AX: Do you have children in real life?
LIPPMAN: I just have one. Can I tell you something? My kid looks so much like Niko that I have sent him pictures of my kid, and Niko said, “I can’t remember when this was taken.” And it’s like, “It’s not of you, it’s of my son.” And now that the show is out and people have watched it, they keep saying to me, “Did you cast your son?” I mean, they look identical. So in some ways, Niko and I are playing out a mother/son dynamic. He has to be polite to me because I’m his boss in a way that my own child does not. So I’m certainly working out some of my parenting issues with my own child by doing this show.
AX: Are you also working out any parenting issues, or are you rehearsing?
LLANAS: I’m the father of two young children. My daughters are three and one. And so it’s been interesting for me, working on this show and thinking about the parents’ point of view. I’ve really been attempting to connect with what that experience might be like. Honestly, very unexpectedly, on the second episode of the show that I wrote, together with Esta Spalding, who’s another co-EP on the show, during the table read of it, because of the situation that the kids were in, specifically, Valentina [Elle Paris Legaspi] found herself in this situation where she’s just tied up in this bureaucracy, and she’s in this moment where you just feel the weight of everything that’s going on, and how connected she is to it, and she’s alone, I had to stop reading. I started crying. Even now, thinking about it, I’m getting emotional.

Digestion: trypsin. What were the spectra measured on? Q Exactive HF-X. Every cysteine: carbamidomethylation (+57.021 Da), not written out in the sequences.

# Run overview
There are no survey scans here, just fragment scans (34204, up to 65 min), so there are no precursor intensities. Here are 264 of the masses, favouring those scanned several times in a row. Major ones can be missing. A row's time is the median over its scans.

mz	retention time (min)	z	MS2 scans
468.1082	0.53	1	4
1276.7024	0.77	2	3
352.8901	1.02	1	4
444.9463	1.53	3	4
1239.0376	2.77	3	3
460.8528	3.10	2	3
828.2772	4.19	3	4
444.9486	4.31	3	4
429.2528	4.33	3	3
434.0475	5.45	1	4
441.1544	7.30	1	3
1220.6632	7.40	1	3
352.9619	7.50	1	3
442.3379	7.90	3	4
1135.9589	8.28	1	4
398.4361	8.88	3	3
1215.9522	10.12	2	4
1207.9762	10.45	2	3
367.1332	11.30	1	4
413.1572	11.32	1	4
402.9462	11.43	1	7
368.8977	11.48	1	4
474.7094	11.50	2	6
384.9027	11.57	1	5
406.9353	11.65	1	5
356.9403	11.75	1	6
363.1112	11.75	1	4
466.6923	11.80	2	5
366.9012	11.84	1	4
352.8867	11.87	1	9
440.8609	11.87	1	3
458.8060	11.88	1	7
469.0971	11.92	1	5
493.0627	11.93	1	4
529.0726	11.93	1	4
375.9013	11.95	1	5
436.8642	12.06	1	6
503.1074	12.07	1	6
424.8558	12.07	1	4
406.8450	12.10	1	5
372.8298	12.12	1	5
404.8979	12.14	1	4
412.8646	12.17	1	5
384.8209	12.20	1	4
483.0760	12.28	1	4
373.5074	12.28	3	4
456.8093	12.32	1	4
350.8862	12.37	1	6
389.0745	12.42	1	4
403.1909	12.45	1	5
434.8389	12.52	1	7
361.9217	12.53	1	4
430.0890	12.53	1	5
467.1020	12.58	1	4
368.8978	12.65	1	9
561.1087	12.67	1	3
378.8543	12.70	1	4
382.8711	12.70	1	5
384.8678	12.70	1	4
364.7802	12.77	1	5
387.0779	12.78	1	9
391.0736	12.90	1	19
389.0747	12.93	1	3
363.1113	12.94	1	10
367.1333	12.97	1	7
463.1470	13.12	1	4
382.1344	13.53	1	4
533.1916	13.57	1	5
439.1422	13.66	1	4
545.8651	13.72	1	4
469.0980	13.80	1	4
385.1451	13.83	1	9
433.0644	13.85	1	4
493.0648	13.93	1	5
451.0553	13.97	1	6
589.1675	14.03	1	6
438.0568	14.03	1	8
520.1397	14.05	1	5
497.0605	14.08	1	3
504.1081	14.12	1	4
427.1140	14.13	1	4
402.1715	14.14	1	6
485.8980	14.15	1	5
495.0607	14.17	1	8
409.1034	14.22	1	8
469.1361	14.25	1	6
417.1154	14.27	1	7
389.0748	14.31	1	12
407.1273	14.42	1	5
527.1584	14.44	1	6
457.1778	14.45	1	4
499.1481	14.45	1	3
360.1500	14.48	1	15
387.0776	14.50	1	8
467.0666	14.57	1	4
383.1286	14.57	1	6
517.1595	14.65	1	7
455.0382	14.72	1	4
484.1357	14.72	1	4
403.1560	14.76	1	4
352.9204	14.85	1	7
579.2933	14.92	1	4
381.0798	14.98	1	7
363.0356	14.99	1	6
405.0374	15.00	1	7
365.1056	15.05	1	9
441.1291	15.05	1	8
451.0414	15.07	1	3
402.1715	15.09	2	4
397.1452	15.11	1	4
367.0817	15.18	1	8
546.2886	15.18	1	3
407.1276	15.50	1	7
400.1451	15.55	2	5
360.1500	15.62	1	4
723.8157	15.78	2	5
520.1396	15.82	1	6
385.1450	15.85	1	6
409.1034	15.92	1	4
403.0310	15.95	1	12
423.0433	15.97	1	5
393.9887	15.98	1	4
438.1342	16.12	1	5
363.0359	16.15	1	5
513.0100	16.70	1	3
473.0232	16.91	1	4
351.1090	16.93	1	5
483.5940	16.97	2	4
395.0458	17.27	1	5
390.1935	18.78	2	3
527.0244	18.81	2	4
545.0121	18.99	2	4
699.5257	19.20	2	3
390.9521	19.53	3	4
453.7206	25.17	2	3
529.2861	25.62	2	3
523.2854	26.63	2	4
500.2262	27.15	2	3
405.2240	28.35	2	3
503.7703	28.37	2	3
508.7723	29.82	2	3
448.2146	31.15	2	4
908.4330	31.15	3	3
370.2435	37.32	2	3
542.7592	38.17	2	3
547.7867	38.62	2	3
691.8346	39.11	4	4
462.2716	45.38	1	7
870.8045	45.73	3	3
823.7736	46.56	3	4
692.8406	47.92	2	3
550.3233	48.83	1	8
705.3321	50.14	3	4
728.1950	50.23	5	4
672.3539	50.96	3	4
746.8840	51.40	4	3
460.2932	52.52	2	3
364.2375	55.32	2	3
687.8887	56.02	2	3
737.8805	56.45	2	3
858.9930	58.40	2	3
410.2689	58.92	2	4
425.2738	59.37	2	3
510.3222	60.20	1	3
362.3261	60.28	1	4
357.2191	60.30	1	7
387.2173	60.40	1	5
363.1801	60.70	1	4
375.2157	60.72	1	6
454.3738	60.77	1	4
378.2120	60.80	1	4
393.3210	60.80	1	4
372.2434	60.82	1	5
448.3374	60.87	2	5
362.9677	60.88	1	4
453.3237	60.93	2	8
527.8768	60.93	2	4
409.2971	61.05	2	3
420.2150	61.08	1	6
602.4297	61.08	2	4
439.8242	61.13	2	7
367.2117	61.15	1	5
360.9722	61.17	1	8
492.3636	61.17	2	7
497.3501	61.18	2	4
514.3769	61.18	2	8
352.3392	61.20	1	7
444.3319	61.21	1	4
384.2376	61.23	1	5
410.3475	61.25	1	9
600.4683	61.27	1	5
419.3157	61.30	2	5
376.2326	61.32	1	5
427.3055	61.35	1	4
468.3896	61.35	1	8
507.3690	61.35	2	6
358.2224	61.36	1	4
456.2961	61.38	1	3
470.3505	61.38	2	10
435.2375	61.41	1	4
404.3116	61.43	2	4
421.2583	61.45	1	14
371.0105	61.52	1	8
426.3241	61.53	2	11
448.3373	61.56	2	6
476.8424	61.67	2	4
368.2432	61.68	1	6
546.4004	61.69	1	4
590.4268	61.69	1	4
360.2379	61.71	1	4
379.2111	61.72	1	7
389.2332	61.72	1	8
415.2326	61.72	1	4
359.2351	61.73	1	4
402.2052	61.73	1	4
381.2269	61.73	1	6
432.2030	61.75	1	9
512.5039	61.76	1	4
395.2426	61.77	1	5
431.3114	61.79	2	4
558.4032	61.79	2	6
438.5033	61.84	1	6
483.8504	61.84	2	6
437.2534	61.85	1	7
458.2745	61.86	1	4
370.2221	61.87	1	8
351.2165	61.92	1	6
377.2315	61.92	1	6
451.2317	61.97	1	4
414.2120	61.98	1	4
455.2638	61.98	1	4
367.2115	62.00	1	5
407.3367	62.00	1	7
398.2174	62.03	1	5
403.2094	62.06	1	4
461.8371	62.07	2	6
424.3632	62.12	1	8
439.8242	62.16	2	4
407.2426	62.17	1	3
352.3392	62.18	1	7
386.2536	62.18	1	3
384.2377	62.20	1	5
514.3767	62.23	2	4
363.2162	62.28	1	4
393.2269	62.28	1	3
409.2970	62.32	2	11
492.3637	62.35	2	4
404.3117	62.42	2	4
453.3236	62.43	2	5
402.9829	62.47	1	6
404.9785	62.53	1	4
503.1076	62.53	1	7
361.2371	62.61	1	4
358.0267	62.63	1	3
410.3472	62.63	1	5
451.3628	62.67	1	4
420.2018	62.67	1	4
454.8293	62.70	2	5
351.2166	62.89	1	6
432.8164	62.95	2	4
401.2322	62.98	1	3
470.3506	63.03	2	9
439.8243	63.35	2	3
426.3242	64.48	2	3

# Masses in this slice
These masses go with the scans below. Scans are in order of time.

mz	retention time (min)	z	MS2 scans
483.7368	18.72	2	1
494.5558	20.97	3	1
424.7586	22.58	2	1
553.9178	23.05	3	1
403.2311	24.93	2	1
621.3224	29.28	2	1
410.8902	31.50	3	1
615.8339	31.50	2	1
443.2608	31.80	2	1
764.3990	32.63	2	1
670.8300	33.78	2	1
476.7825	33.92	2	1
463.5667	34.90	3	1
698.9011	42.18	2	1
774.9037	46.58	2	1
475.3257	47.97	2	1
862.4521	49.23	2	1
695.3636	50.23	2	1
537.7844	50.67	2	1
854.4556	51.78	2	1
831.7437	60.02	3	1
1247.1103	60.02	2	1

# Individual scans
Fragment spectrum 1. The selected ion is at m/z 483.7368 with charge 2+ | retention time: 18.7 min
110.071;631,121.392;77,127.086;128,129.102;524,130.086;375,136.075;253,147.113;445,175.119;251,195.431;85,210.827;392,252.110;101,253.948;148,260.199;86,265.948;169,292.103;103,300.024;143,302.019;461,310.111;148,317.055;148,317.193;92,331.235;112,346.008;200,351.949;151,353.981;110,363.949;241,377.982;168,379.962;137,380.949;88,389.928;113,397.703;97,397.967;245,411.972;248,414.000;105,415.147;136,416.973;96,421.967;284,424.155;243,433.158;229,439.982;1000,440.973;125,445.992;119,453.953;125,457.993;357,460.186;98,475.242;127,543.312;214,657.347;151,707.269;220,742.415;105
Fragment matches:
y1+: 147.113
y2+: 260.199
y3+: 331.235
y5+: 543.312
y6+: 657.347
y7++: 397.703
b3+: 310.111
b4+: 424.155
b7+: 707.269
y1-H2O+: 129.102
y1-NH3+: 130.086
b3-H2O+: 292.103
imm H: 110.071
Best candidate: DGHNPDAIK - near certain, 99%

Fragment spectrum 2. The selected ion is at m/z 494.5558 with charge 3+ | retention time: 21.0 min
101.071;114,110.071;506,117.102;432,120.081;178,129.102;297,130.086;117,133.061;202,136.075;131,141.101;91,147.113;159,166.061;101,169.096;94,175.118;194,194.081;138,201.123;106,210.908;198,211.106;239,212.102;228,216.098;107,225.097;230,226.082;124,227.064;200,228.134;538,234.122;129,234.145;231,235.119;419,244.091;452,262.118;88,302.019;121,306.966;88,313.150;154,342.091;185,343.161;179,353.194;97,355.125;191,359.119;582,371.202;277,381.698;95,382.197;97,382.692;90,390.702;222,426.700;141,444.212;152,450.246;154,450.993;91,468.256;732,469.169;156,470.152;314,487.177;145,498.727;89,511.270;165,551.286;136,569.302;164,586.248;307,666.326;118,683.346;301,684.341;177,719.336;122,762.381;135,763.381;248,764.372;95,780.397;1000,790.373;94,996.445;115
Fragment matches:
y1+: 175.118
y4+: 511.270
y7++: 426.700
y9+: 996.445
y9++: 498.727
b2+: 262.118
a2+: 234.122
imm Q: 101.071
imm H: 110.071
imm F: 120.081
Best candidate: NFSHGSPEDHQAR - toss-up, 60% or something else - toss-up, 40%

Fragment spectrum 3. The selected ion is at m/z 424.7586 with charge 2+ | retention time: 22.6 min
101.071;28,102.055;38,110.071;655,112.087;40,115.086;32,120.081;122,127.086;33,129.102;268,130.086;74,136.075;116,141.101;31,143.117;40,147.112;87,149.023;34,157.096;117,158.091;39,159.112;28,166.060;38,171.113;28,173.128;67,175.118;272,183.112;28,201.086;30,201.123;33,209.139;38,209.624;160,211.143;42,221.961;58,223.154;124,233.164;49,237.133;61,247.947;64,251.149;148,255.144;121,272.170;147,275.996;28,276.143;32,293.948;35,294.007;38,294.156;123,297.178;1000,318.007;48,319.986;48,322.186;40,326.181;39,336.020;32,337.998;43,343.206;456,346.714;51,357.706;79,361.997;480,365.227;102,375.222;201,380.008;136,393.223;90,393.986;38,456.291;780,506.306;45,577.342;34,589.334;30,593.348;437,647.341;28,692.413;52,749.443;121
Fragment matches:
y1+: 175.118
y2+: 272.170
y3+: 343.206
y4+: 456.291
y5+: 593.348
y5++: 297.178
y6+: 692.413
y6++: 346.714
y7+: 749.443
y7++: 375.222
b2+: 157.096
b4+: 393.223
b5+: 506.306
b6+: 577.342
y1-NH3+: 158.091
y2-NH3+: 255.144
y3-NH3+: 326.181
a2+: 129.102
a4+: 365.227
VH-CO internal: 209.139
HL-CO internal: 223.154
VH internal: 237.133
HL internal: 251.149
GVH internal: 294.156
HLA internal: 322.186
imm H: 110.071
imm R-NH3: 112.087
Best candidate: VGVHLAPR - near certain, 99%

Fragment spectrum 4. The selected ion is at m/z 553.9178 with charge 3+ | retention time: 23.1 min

LIPPMAN: It was hard to get through the read-through.